The linear solenoids on the Aisin valve bodies control line pressure, shift pressure, shift/engagement feel and lockup control. A linear solenoid that is sticking can cause all sorts of problems depending on the solenoid and the transmission type. The linear solenoids need to be rebuilt as much as the valve bodies do on these transmissions. The pintles stick and the outer shell (can or shell) can become distorted or loose.
A 2001 Volvo S60 come into or shop with a smoked AW 55-50 transmission that needed to be replaced.
The AW 55-50 transmission has a feature that Volvo calls “Neutral Control.” What is “Neutral Control” and what is its function? To tell you the truth, I wasn’t really sure, but below is what I was able to both find and figure out about it.
The 604 was the first American computer-controlled transmission with adaptive shift strategy. The relearn process was not much different from what it is for today’s transmissions. For those of you who were not in the transmission industry back then, there was no quick-learn procedure for the 604. The quick-learn feature was not available until the mid-’90s. You actually had to drive the car at different throttle openings to relearn the shift adapts, and it could take 30 minutes or more of driving time to get it right.
One of our customers rebuilt an AW55-50 and had repeat complaints of a 2-3 shift flare. Everything on the transmission side of this complaint was corrected and rechecked. Everything on the valve-body and control side of the complaint was done, checked, verified and looked at again. Resets/relearns – you name it, they tried it. Eventually another valve body was tried, but the car continued to have the 2-3 flare.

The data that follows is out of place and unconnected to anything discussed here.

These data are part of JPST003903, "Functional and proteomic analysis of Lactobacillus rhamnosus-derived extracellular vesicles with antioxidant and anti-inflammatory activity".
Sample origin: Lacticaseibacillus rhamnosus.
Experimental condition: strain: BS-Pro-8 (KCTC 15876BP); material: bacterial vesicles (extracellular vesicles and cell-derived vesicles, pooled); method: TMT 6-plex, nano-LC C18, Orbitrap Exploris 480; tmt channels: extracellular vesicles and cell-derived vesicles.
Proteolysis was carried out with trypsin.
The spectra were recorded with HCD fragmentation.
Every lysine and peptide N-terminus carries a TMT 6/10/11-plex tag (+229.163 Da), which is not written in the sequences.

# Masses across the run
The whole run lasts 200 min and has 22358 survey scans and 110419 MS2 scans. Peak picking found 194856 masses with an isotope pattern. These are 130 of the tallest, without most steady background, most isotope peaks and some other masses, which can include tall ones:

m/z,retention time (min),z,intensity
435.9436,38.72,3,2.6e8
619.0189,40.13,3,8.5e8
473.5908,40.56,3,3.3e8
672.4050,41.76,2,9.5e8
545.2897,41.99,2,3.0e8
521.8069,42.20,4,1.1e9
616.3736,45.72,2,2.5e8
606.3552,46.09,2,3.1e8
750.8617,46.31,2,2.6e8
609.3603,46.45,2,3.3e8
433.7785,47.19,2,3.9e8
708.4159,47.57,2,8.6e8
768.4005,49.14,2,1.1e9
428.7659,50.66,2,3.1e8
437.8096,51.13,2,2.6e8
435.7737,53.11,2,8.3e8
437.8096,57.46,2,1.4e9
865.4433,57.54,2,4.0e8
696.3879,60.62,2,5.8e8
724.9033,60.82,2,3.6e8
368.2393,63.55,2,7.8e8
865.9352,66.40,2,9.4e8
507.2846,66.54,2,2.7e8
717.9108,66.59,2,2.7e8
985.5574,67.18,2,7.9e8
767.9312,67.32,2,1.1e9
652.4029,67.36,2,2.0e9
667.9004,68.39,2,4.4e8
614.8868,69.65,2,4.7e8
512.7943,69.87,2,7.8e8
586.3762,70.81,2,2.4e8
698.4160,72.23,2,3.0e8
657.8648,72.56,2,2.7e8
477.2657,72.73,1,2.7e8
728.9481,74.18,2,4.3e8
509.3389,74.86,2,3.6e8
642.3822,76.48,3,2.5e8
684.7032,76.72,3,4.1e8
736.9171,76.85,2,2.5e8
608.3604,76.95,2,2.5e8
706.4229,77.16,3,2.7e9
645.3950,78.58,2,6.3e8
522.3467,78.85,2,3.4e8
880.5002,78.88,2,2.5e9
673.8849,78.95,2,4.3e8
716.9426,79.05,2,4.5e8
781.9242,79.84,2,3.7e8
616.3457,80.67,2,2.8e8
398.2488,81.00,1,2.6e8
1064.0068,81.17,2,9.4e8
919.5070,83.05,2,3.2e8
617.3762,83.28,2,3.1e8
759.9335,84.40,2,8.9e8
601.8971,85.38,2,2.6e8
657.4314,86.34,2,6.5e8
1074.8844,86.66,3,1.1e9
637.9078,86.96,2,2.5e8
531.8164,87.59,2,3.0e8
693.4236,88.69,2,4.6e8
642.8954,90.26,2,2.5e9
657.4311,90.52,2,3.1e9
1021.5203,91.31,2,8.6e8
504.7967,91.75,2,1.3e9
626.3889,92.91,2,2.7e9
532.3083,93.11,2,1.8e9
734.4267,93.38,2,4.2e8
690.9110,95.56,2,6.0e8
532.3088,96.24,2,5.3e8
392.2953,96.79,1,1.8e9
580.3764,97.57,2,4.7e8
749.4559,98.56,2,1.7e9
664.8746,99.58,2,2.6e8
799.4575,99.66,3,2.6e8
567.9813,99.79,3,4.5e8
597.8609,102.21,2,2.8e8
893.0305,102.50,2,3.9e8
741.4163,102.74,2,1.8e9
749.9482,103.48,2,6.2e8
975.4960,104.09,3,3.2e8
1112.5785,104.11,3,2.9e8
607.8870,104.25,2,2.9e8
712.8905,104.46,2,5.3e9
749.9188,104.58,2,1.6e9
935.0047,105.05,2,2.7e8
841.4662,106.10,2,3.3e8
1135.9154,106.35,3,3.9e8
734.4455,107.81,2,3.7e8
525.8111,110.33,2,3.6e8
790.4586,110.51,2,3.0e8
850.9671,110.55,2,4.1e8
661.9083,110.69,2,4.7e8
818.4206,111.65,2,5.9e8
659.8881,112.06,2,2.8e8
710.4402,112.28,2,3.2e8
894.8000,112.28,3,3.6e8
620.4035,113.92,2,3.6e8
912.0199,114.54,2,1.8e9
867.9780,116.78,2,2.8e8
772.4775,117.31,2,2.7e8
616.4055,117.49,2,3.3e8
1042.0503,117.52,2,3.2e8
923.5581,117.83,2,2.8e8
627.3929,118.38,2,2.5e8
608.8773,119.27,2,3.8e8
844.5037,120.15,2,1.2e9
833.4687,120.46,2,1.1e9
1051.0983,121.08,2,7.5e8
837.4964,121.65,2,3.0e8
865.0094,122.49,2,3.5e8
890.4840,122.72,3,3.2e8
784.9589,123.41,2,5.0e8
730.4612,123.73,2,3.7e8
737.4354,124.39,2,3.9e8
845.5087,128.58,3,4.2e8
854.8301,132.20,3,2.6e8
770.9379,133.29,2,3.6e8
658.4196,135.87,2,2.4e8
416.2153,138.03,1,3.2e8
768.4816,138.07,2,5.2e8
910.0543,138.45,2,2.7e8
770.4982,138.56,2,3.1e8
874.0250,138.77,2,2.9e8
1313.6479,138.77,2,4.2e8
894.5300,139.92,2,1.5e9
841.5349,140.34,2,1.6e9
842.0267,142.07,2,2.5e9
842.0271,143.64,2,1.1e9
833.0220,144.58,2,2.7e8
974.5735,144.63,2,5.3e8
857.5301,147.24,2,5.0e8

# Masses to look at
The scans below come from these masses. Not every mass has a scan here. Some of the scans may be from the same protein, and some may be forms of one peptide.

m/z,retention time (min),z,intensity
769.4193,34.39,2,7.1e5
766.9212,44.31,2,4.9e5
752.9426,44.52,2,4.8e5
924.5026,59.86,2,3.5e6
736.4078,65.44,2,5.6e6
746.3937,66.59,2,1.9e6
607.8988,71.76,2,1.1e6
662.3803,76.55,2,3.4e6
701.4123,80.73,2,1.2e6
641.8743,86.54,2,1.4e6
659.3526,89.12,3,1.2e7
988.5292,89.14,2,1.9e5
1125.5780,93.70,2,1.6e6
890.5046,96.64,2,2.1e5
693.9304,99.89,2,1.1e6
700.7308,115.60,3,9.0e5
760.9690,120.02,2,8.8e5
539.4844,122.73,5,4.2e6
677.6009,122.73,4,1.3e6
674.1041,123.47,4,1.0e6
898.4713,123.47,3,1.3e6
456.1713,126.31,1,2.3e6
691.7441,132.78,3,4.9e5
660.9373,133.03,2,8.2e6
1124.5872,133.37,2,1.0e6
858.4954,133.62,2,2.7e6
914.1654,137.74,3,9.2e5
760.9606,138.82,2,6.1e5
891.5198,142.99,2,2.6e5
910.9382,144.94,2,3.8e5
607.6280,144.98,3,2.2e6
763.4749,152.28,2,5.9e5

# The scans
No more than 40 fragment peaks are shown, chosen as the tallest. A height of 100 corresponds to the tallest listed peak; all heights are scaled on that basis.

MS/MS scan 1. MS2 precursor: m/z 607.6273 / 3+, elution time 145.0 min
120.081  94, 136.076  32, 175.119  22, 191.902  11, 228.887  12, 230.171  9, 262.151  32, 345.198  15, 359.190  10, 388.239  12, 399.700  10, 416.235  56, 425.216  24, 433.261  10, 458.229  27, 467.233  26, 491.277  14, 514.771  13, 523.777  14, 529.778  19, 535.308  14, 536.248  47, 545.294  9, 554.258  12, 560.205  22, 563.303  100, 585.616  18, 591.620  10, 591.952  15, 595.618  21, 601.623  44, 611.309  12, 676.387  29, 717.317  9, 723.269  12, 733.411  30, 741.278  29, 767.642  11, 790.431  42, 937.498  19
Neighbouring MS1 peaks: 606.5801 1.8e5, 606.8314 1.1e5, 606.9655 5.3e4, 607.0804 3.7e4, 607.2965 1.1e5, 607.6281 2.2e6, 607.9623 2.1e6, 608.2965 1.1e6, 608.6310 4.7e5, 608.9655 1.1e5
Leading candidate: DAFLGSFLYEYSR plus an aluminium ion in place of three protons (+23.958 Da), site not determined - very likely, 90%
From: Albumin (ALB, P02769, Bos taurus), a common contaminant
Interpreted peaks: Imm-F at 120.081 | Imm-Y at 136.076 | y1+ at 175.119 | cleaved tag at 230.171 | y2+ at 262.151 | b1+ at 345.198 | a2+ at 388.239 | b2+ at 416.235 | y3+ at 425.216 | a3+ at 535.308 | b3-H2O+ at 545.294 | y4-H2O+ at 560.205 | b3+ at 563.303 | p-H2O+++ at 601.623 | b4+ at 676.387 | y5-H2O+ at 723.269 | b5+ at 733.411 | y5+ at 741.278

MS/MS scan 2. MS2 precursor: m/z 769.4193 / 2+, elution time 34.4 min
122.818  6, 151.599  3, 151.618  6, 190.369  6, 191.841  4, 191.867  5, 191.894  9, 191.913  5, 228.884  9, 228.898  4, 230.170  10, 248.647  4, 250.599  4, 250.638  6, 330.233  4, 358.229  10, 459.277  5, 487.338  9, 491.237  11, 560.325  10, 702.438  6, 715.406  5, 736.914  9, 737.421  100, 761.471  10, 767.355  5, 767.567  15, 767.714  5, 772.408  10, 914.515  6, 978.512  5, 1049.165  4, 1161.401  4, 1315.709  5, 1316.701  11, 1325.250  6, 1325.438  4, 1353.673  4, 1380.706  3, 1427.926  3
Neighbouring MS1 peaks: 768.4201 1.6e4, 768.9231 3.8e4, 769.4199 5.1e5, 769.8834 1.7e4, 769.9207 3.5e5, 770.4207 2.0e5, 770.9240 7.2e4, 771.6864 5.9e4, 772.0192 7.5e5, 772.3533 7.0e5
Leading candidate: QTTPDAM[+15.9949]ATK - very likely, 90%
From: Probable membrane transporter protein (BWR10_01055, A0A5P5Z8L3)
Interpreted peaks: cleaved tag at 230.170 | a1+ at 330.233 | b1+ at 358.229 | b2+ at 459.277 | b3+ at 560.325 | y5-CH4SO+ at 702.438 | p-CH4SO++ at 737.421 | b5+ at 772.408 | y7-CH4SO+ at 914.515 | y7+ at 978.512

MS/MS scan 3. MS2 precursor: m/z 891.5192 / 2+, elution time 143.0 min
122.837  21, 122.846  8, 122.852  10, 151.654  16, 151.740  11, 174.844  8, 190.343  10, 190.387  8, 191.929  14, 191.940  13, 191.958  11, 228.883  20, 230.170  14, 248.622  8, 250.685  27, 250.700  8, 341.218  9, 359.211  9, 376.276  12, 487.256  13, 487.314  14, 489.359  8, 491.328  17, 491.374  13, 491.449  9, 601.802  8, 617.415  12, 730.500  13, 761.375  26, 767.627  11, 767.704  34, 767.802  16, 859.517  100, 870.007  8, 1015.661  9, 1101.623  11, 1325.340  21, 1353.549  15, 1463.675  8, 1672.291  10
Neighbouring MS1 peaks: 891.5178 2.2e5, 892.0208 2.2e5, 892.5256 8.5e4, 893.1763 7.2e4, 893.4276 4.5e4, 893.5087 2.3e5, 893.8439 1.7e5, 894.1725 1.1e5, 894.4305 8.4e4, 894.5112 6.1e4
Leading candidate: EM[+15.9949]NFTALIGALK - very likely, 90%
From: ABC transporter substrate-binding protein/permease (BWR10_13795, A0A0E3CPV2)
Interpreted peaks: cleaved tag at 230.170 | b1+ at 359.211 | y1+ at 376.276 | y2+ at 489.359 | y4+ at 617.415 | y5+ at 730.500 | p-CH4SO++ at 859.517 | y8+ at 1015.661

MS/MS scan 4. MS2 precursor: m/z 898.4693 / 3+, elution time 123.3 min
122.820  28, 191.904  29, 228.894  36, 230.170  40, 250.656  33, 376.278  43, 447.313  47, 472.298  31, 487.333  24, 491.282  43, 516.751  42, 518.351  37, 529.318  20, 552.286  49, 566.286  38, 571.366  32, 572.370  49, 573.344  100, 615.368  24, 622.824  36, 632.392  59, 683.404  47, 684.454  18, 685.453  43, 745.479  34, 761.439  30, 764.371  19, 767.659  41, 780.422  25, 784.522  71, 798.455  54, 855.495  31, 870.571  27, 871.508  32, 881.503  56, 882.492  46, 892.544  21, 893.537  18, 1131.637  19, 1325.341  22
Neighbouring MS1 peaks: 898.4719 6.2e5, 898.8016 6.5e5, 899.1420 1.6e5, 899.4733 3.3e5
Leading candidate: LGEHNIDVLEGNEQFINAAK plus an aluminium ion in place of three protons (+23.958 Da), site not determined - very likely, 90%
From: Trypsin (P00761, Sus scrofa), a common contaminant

I recently received a phone call from a shop that was working on a 2001 Volvo with an AW 55-50 transmission. The vehicle would not move when shifted from Park to Reverse. If the selector was first put into Drive then moved to Reverse, engagement was normal. The manual linkage was checked, confirming that the manual valve was in the reverse position.
Last month we explained the variety of operating modes the different manufacturers use to control AW55-50 units in their vehicles. Knowing the modes and when they are activated is the first step in making an accurate diagnosis. A symptom reported by a customer may be normal, intended operation for one brand of vehicle and a legitimate problem in another. As part of your diagnosis, you also should be aware that every manufacturer has at least one transmission-control-module (TCM) reflash or replacement bulletin to address various transmission concerns.
As you can see, there are a lot of these transmissions on the street. It is important that you understand what a normal operating condition is and what is not normal for the vehicle that you are working on. Not all AW55-50 transmissions have the same operating features.